The SIGLENT SPD series of power supplies offer constant current mode. This setting limits the current output of the specified channel and can be used as a constant current source and to protect your device-under-test (DUT).
In this tip, we show the typical performance of the SPD as it switches between constant voltage (CV) and constant current (CC) mode.
The DUT is a manually selectable resistor decade box connected to an SPD3303X power supply and an oscilloscope to capture the transient voltages as we switch between constant voltage and current.
DUT resistance = 20 Ω
SPD CH1 output set to 1 V / 0.08 A
Ohm’s law states:
I = V/R
So, the expected current draw is:
I = 1 V/20 Ω = 0.050 A
Here, the SPD is sourcing 1 V into 20 Ω. The measured current draw is 0.049 A and the supply is in constant voltage mode, indicated by the green CV LED on the front panel (above).
Now, if we lower the resistance to 10 Ω, the calculated current draw becomes:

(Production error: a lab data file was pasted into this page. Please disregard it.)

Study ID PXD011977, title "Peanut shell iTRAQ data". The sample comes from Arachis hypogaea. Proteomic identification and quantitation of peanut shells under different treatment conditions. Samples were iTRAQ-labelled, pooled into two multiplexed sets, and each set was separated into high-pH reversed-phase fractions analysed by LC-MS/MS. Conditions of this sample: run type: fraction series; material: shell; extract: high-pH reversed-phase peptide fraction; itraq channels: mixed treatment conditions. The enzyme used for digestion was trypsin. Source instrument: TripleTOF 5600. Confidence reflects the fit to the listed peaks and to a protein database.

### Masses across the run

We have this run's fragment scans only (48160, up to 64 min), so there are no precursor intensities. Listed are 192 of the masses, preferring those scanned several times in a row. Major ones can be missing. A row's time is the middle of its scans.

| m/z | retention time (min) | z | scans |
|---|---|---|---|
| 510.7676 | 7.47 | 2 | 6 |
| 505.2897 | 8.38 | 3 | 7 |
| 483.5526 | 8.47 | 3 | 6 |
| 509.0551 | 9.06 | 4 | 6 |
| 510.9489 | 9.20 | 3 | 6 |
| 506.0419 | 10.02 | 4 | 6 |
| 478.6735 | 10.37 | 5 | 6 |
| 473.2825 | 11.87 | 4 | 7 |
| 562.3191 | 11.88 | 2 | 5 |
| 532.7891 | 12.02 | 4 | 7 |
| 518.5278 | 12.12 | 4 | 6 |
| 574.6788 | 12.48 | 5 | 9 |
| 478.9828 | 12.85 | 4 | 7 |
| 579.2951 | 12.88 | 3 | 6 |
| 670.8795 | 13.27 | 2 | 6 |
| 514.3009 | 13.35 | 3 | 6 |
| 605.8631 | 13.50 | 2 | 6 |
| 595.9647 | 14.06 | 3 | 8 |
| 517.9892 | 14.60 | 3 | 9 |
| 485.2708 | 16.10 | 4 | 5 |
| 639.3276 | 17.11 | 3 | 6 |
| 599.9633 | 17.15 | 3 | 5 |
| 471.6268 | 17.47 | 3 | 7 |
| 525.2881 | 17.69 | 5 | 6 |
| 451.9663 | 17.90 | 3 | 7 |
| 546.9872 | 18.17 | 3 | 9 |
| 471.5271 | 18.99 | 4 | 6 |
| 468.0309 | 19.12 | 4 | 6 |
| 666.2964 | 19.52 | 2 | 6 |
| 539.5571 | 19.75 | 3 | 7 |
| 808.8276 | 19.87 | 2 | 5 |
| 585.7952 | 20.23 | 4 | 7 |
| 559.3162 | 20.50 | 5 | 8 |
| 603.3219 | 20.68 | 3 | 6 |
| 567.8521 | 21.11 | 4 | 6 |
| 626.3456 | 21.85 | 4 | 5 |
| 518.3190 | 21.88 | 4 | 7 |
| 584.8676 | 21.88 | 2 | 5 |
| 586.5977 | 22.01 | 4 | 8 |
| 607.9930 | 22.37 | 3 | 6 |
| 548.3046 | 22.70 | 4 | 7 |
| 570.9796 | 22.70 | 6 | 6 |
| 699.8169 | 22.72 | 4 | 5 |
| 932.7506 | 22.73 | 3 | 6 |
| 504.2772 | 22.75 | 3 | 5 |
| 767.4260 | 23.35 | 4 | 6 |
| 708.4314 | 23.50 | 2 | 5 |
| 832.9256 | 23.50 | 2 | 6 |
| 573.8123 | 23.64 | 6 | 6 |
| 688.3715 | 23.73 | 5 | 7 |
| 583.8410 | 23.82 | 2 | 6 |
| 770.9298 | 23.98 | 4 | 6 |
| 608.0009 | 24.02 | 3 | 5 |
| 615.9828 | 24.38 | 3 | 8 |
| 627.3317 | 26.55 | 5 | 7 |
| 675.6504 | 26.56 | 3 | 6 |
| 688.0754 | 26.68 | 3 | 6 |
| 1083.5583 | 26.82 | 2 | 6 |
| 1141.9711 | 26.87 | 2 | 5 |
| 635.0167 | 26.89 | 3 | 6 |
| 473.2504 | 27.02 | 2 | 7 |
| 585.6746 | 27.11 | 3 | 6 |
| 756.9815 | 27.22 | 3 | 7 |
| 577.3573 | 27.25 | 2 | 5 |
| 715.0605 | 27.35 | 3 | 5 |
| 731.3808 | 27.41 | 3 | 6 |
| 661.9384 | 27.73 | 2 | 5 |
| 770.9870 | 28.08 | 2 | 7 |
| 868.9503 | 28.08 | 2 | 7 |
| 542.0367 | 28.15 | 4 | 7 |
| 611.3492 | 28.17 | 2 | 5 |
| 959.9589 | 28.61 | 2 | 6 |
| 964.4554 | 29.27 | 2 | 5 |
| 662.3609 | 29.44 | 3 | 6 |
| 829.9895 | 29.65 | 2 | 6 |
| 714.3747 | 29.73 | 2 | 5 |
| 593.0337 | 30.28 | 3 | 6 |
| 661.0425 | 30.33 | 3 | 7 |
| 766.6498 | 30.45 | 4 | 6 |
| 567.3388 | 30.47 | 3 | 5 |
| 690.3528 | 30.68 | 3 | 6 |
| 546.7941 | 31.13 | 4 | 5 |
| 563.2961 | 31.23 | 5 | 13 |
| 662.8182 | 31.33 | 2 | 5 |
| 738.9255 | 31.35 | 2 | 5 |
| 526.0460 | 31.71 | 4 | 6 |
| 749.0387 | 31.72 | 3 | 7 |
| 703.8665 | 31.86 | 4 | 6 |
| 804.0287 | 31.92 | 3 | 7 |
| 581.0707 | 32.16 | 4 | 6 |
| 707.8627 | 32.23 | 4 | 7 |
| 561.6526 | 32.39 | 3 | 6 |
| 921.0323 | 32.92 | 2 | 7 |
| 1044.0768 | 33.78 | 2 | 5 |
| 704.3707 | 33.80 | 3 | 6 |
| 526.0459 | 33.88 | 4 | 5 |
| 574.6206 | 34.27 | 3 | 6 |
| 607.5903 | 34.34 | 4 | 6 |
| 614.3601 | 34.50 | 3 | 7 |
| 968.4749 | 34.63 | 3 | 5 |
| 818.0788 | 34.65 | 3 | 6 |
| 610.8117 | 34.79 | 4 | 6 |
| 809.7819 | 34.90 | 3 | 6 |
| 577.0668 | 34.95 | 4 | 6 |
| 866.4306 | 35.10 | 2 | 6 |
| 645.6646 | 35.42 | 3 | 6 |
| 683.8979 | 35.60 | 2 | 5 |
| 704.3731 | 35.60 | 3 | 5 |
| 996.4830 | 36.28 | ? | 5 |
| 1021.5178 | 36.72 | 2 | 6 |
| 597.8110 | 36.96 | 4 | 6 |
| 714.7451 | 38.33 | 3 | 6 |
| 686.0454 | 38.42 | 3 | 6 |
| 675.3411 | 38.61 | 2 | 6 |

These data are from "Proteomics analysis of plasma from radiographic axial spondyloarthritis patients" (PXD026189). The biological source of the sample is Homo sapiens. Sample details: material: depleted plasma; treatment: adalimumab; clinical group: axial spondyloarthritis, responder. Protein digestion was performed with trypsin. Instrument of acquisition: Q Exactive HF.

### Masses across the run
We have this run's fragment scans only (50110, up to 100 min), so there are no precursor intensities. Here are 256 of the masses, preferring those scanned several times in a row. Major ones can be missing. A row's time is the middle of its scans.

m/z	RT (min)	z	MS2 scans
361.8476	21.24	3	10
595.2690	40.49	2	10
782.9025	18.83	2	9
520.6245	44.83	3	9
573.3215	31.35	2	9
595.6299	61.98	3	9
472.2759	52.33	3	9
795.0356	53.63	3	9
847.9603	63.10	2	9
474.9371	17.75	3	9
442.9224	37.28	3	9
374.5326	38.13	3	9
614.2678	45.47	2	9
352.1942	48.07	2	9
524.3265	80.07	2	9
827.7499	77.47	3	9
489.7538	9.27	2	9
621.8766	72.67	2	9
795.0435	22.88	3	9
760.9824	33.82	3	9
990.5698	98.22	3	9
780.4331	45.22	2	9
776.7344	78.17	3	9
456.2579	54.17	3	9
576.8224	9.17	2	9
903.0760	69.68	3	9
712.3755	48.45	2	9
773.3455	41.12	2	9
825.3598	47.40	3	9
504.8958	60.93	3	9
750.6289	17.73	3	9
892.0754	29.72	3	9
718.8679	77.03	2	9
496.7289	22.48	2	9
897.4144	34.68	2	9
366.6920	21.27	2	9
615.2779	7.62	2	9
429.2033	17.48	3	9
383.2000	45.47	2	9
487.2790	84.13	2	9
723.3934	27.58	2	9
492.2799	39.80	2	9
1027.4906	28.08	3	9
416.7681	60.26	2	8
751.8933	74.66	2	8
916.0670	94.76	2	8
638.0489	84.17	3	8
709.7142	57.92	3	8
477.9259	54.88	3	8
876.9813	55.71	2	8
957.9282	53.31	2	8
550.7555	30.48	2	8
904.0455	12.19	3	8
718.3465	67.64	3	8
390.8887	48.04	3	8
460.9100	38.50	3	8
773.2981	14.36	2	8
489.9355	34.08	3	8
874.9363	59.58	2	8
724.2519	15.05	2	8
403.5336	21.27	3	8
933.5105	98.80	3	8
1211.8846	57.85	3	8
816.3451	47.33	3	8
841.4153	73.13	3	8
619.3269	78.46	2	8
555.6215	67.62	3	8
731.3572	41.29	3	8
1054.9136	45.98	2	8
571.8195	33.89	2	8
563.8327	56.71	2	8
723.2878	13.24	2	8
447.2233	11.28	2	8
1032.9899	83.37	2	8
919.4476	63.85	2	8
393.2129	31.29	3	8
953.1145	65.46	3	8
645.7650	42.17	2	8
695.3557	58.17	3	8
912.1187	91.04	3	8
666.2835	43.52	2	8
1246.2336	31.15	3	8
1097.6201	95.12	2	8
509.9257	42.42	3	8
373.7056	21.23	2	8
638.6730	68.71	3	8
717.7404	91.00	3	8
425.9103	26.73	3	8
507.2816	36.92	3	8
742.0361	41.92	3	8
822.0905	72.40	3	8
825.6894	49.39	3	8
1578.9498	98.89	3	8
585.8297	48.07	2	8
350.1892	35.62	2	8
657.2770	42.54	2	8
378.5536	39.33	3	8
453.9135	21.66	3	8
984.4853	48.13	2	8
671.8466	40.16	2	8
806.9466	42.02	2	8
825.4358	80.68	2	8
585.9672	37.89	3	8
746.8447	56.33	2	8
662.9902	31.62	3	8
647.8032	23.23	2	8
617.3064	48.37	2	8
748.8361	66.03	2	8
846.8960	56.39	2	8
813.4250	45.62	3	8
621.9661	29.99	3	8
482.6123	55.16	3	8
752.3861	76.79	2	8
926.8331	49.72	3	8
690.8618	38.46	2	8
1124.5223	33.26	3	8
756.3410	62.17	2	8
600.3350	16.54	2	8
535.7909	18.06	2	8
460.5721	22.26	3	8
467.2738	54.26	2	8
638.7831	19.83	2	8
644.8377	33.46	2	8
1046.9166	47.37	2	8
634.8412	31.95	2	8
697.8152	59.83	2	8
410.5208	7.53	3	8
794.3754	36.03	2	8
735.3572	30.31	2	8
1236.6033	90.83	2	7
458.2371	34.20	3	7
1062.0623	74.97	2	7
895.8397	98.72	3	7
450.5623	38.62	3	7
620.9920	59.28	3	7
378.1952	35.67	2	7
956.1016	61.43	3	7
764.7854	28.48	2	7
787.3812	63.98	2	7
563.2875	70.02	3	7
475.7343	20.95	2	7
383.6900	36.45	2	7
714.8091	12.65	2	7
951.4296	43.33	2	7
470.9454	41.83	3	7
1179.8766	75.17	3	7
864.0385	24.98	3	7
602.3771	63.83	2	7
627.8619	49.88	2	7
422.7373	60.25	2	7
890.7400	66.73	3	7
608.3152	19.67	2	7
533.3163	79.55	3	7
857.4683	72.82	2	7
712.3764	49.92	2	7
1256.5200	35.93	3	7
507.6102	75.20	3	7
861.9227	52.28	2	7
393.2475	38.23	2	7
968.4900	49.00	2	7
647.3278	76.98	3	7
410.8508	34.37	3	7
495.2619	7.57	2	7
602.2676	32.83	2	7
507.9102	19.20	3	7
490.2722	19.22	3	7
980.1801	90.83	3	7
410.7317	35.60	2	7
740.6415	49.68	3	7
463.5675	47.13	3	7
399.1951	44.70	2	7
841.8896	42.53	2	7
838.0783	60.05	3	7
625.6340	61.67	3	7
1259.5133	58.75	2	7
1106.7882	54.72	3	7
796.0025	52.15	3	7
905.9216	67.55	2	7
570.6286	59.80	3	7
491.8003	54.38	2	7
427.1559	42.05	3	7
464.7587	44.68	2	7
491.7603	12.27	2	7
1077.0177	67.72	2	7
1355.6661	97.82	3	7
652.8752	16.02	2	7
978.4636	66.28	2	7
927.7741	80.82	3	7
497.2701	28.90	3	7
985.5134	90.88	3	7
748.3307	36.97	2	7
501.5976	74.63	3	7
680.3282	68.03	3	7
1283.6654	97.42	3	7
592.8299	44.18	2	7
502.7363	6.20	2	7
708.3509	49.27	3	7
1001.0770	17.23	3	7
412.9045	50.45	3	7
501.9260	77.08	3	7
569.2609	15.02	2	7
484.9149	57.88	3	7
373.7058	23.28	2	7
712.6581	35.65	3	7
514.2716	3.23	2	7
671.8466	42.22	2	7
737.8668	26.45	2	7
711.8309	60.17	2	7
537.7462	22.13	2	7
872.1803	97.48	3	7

I = 1 V/10 Ω = 0.100 A
Now, the measured value. We can see that the current has increased and stops at just below the current setpoint of 80 mA. Here, the instrument goes into constant current mode as shown by the red LED CC indication between the output terminals:
What about the voltage during this transition?
Here, we have some scope captures of the transitions from constant voltage to current:
So, the transitions can be very smooth. This prevents damage to the DUT and allows you to use the SPD as a constant current source.
NOTE: This example uses a DUT with primarily resistive impedance. Circuits/DUTs with high capacitance/inductance may exhibit more pronounced output changes than shown. Minimizing extraneous impedance will help minimize glitches and spiking considerably. The main contributor is cabling (length and type).